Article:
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A Simple System That's Never Lost Money and Beats the Markets

By Dr. Steve Sjuggerud
Thursday, August 19, 2010

Last October, I introduced you to my friend Meb Faber and his fantastic little investment system...
Going back to 1973 (as far back as we were able to test), Meb's simple investment system beat the stock market AND it never had a losing year.
(OK, it lost 0.6% in 2008... in a year when just about EVERYTHING lost 30% of its value or more.)
Meb's simple system delivered the investment Holy Grail: higher returns, lower volatility, and much lower "drawdowns." The drawdown number was particularly outstanding... The WORST fall from peak to trough, going back to 1973, was less than 10%. Unbelievable!
Take a look at how the system performed during the Great Recession...
In the simple version of Meb's system, you only look at the markets 12 days each year. And there are only five funds to own: U.S. stocks, foreign stocks, bonds, commodities, and real estate stocks.
You have 20% of your portfolio in each of these five asset classes... and you are either in or out of each of them every month. So you might be only 40% invested one month, then 80% invested another month, depending on the system.
Meb's system first appeared to the general public in his book: The Ivy Portfolio: How to Invest Like the Top Endowments and Avoid Bear Markets. He also wrote a highly readable academic paper on his simple system that gives the specific details. You can read it free here.
"If you haven't heard of Meb Faber, you will," I told you back in October. Meb simply has too many good ideas.
His latest innovation is a new exchange-traded fund...
The goal of Meb's new fund is to give investors a one-stop way to buy into his system...
Instead of just using the five simple asset classes from his original system, Meb will look to "all of the global asset classes including U.S. equities, foreign equities, U.S. bonds, foreign bonds, U.S. real estate, foreign real estate, currencies, and commodities," according to the fund's SEC filing.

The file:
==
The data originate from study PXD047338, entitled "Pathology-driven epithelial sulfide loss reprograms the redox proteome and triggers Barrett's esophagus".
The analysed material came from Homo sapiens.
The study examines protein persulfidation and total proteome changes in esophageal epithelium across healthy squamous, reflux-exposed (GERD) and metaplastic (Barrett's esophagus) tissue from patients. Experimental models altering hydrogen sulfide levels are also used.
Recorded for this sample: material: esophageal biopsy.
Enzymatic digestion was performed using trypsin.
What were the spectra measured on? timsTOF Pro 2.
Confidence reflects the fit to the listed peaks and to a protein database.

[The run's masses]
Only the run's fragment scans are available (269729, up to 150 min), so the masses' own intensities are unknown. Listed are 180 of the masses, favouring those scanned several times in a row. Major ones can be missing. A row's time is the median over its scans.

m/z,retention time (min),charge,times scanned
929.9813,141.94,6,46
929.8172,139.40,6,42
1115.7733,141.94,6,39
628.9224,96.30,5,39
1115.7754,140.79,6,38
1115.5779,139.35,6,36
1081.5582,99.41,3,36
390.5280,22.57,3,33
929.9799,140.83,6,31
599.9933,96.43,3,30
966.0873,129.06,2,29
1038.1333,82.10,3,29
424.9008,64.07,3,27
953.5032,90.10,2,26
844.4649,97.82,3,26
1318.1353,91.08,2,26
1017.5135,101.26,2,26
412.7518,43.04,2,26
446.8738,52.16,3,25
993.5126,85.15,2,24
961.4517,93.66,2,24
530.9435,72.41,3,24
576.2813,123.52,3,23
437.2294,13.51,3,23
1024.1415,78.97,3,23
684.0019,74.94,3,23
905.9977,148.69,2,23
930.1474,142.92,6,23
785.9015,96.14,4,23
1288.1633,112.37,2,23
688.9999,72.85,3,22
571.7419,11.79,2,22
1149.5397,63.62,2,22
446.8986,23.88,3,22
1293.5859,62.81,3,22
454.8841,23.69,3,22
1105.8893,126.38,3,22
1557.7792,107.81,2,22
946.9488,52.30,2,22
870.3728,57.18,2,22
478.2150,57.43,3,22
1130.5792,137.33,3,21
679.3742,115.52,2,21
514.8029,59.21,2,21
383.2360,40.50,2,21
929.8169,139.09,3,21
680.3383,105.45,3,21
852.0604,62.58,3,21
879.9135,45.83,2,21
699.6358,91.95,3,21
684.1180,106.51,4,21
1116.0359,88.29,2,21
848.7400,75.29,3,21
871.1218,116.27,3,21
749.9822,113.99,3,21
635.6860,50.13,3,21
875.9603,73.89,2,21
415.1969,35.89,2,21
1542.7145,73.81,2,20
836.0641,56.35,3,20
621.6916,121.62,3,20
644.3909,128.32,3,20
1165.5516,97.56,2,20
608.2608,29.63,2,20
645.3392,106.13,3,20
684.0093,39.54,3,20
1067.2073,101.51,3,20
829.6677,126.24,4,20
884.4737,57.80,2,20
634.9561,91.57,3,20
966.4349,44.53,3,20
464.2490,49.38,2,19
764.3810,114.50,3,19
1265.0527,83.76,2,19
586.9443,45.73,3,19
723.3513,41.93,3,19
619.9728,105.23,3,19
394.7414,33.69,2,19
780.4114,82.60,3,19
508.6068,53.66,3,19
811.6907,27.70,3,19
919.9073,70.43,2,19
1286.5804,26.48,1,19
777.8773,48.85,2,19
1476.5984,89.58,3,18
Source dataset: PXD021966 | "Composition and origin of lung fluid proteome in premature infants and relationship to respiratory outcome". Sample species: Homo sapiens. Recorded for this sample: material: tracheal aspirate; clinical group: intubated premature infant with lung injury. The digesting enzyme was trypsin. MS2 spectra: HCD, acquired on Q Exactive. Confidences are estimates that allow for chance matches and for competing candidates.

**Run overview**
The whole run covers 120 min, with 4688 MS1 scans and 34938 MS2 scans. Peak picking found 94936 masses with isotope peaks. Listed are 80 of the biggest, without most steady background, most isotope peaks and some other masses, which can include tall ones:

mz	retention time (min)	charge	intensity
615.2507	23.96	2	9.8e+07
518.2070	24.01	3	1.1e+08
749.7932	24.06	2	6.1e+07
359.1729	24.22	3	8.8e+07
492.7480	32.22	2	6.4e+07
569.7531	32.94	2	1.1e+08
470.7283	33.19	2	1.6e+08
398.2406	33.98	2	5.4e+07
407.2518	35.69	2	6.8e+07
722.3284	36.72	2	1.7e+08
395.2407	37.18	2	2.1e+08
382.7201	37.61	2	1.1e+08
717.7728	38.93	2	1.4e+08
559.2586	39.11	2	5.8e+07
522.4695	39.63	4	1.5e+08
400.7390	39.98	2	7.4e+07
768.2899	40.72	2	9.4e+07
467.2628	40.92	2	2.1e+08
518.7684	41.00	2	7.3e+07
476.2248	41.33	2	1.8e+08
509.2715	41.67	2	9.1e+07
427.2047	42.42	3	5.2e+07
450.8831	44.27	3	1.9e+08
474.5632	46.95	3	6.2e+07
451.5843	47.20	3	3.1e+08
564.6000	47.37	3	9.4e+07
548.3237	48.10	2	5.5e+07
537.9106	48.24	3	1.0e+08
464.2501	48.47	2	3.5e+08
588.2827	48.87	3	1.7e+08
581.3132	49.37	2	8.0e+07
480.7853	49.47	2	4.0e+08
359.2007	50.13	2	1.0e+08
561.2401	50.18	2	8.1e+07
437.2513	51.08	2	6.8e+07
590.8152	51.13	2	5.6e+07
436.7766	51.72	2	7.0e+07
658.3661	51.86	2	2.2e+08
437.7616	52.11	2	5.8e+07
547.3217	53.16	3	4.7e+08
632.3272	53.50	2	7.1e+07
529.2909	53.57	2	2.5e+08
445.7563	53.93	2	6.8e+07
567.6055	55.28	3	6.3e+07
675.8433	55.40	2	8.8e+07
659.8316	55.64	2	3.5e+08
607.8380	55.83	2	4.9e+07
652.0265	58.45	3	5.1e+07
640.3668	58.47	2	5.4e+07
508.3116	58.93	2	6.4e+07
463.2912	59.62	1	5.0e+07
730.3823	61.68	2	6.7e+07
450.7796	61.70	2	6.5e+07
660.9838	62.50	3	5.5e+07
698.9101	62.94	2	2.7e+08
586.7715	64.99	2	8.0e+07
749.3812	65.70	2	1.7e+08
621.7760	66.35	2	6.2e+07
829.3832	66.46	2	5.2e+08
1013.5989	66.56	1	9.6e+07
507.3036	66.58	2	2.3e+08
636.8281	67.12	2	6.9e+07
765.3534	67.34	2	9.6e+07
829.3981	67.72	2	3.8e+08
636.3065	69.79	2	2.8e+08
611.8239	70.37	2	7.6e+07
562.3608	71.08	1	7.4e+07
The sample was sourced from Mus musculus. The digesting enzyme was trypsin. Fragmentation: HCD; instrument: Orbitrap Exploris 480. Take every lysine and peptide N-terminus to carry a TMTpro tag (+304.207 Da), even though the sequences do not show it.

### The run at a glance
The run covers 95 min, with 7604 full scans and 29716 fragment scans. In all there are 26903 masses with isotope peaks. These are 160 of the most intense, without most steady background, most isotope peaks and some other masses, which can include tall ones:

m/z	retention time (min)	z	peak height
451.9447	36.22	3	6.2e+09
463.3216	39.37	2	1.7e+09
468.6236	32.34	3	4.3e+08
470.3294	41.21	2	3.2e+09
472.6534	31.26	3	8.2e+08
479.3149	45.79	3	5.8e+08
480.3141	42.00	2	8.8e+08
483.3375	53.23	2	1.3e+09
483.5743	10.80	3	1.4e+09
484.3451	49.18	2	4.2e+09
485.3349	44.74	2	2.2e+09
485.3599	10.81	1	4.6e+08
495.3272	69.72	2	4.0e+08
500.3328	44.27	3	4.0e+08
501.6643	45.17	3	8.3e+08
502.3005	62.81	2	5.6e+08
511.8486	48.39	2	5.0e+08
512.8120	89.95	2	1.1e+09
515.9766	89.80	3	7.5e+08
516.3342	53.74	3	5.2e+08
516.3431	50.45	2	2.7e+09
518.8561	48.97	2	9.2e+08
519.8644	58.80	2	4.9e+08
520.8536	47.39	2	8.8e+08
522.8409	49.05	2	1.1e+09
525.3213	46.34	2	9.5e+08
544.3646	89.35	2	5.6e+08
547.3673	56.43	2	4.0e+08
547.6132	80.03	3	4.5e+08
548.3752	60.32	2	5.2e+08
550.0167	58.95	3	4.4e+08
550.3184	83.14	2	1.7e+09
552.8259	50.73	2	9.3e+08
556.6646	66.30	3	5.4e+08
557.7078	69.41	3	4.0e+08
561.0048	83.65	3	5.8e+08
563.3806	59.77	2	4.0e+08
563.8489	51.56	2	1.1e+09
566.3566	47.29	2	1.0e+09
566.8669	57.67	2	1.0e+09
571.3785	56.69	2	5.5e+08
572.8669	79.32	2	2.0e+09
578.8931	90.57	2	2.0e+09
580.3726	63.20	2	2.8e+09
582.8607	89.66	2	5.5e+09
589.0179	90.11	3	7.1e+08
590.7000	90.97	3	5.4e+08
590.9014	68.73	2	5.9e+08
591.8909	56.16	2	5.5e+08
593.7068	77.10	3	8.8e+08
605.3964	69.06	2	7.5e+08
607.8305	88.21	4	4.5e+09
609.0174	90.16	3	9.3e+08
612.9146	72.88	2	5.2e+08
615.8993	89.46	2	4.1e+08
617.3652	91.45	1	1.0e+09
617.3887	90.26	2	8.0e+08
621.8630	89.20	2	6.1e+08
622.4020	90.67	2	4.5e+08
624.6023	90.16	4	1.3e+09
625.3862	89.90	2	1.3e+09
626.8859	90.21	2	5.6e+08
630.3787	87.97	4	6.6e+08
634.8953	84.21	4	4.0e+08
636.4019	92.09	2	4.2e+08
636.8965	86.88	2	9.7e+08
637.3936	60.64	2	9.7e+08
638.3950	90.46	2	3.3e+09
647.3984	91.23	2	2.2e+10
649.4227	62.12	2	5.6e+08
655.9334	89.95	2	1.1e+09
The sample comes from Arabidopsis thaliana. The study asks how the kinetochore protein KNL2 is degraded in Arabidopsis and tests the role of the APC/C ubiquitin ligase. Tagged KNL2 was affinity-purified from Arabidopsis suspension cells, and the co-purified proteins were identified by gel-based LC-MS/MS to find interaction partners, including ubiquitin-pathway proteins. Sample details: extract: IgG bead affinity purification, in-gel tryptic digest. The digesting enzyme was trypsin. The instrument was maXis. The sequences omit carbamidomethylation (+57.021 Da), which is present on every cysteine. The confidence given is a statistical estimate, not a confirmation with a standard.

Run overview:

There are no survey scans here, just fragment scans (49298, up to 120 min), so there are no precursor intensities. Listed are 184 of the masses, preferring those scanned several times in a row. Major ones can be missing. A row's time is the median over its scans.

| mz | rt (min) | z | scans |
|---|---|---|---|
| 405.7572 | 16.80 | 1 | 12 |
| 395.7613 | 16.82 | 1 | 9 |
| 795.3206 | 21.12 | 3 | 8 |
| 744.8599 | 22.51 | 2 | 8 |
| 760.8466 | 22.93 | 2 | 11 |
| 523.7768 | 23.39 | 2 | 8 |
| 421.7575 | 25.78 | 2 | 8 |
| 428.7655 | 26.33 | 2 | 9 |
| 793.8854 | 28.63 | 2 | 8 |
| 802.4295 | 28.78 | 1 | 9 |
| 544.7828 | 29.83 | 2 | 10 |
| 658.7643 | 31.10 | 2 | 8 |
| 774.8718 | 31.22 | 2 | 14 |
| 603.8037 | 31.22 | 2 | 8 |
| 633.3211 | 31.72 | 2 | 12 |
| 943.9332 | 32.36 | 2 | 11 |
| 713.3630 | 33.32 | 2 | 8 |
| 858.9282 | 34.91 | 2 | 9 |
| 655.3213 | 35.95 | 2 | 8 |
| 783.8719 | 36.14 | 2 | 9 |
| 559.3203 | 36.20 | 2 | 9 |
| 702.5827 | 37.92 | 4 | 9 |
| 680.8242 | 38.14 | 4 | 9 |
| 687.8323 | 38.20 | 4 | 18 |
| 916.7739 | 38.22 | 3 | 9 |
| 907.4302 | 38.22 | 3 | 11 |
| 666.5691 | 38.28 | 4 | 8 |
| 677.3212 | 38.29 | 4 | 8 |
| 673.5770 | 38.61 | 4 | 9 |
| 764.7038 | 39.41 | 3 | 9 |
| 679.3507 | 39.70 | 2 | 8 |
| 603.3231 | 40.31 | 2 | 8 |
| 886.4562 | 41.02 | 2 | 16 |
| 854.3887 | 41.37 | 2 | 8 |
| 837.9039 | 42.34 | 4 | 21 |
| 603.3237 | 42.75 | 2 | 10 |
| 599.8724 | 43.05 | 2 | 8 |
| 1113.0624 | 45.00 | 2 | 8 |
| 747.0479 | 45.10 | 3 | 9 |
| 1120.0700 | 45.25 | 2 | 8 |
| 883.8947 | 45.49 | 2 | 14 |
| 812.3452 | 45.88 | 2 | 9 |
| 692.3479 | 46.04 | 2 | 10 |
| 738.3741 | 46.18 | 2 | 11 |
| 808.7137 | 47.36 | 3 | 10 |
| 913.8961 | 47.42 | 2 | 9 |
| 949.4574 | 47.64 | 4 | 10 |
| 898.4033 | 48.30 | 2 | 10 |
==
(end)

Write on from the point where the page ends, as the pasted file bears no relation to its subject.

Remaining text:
The goal, of course, is the same as his original system: higher returns with lower volatility.
According to the SEC filing, Meb and his business partner at Cambria Investments have already been managing people's money along the same lines as they will manage money in the fund. They've done it since March 1, 2007. As of April 30, 2010, (as far as it goes in the SEC filing), they're up 4.39% annualized per year, versus the S&P 500 return of -2.95%.
Said another way, they've outperformed the stock market by an average seven percentage points per year since they started three years ago.
Meb's new fund should be available soon. Information will be posted at The symbol for the fund will be GTAA (for Global Tactical Asset Allocation fund).
Set aside some cash for it. I plan on adding it to my True Wealth portfolio as soon as it launches.
Good investing,

Further Reading:

Read up on how to implement Meb's simple stock system here: The Ultimate System for a Volatile Market.
If you like how that works, you might also want to check out his strategies for gold, real estate stocks, and guru investing.

Market Notes


Today, we check in on what the market is saying about infrastructure. It's not pretty...
Folks hear plenty of talk about the need for "more and better infrastructure" around the world, specifically here in the U.S. This means more spending on highways, bridges, ports, rail terminals, and power grids.
When it comes to U.S. infrastructure, it doesn't get any more basic and essential than Vulcan Materials (VMC). While most folks have never heard of the company, it's America's largest producer of crushed rock, sand, and gravel. This is the vital stuff that becomes roads and concrete, the "infrastructure of infrastructure."
This month, Vulcan reported results that fell short of Wall Street's hopeful expectations. The weak economy and the weak housing market are major headwinds on the business right now. These headwinds show up in today's chart, which displays the stock plunging to a new 52-week low. Other industry players, like Cemex (concrete) and Martin Marietta (sand and gravel), look much the same. This is a horrid picture of American infrastructure spending.

Vulcan: It's a bear market in building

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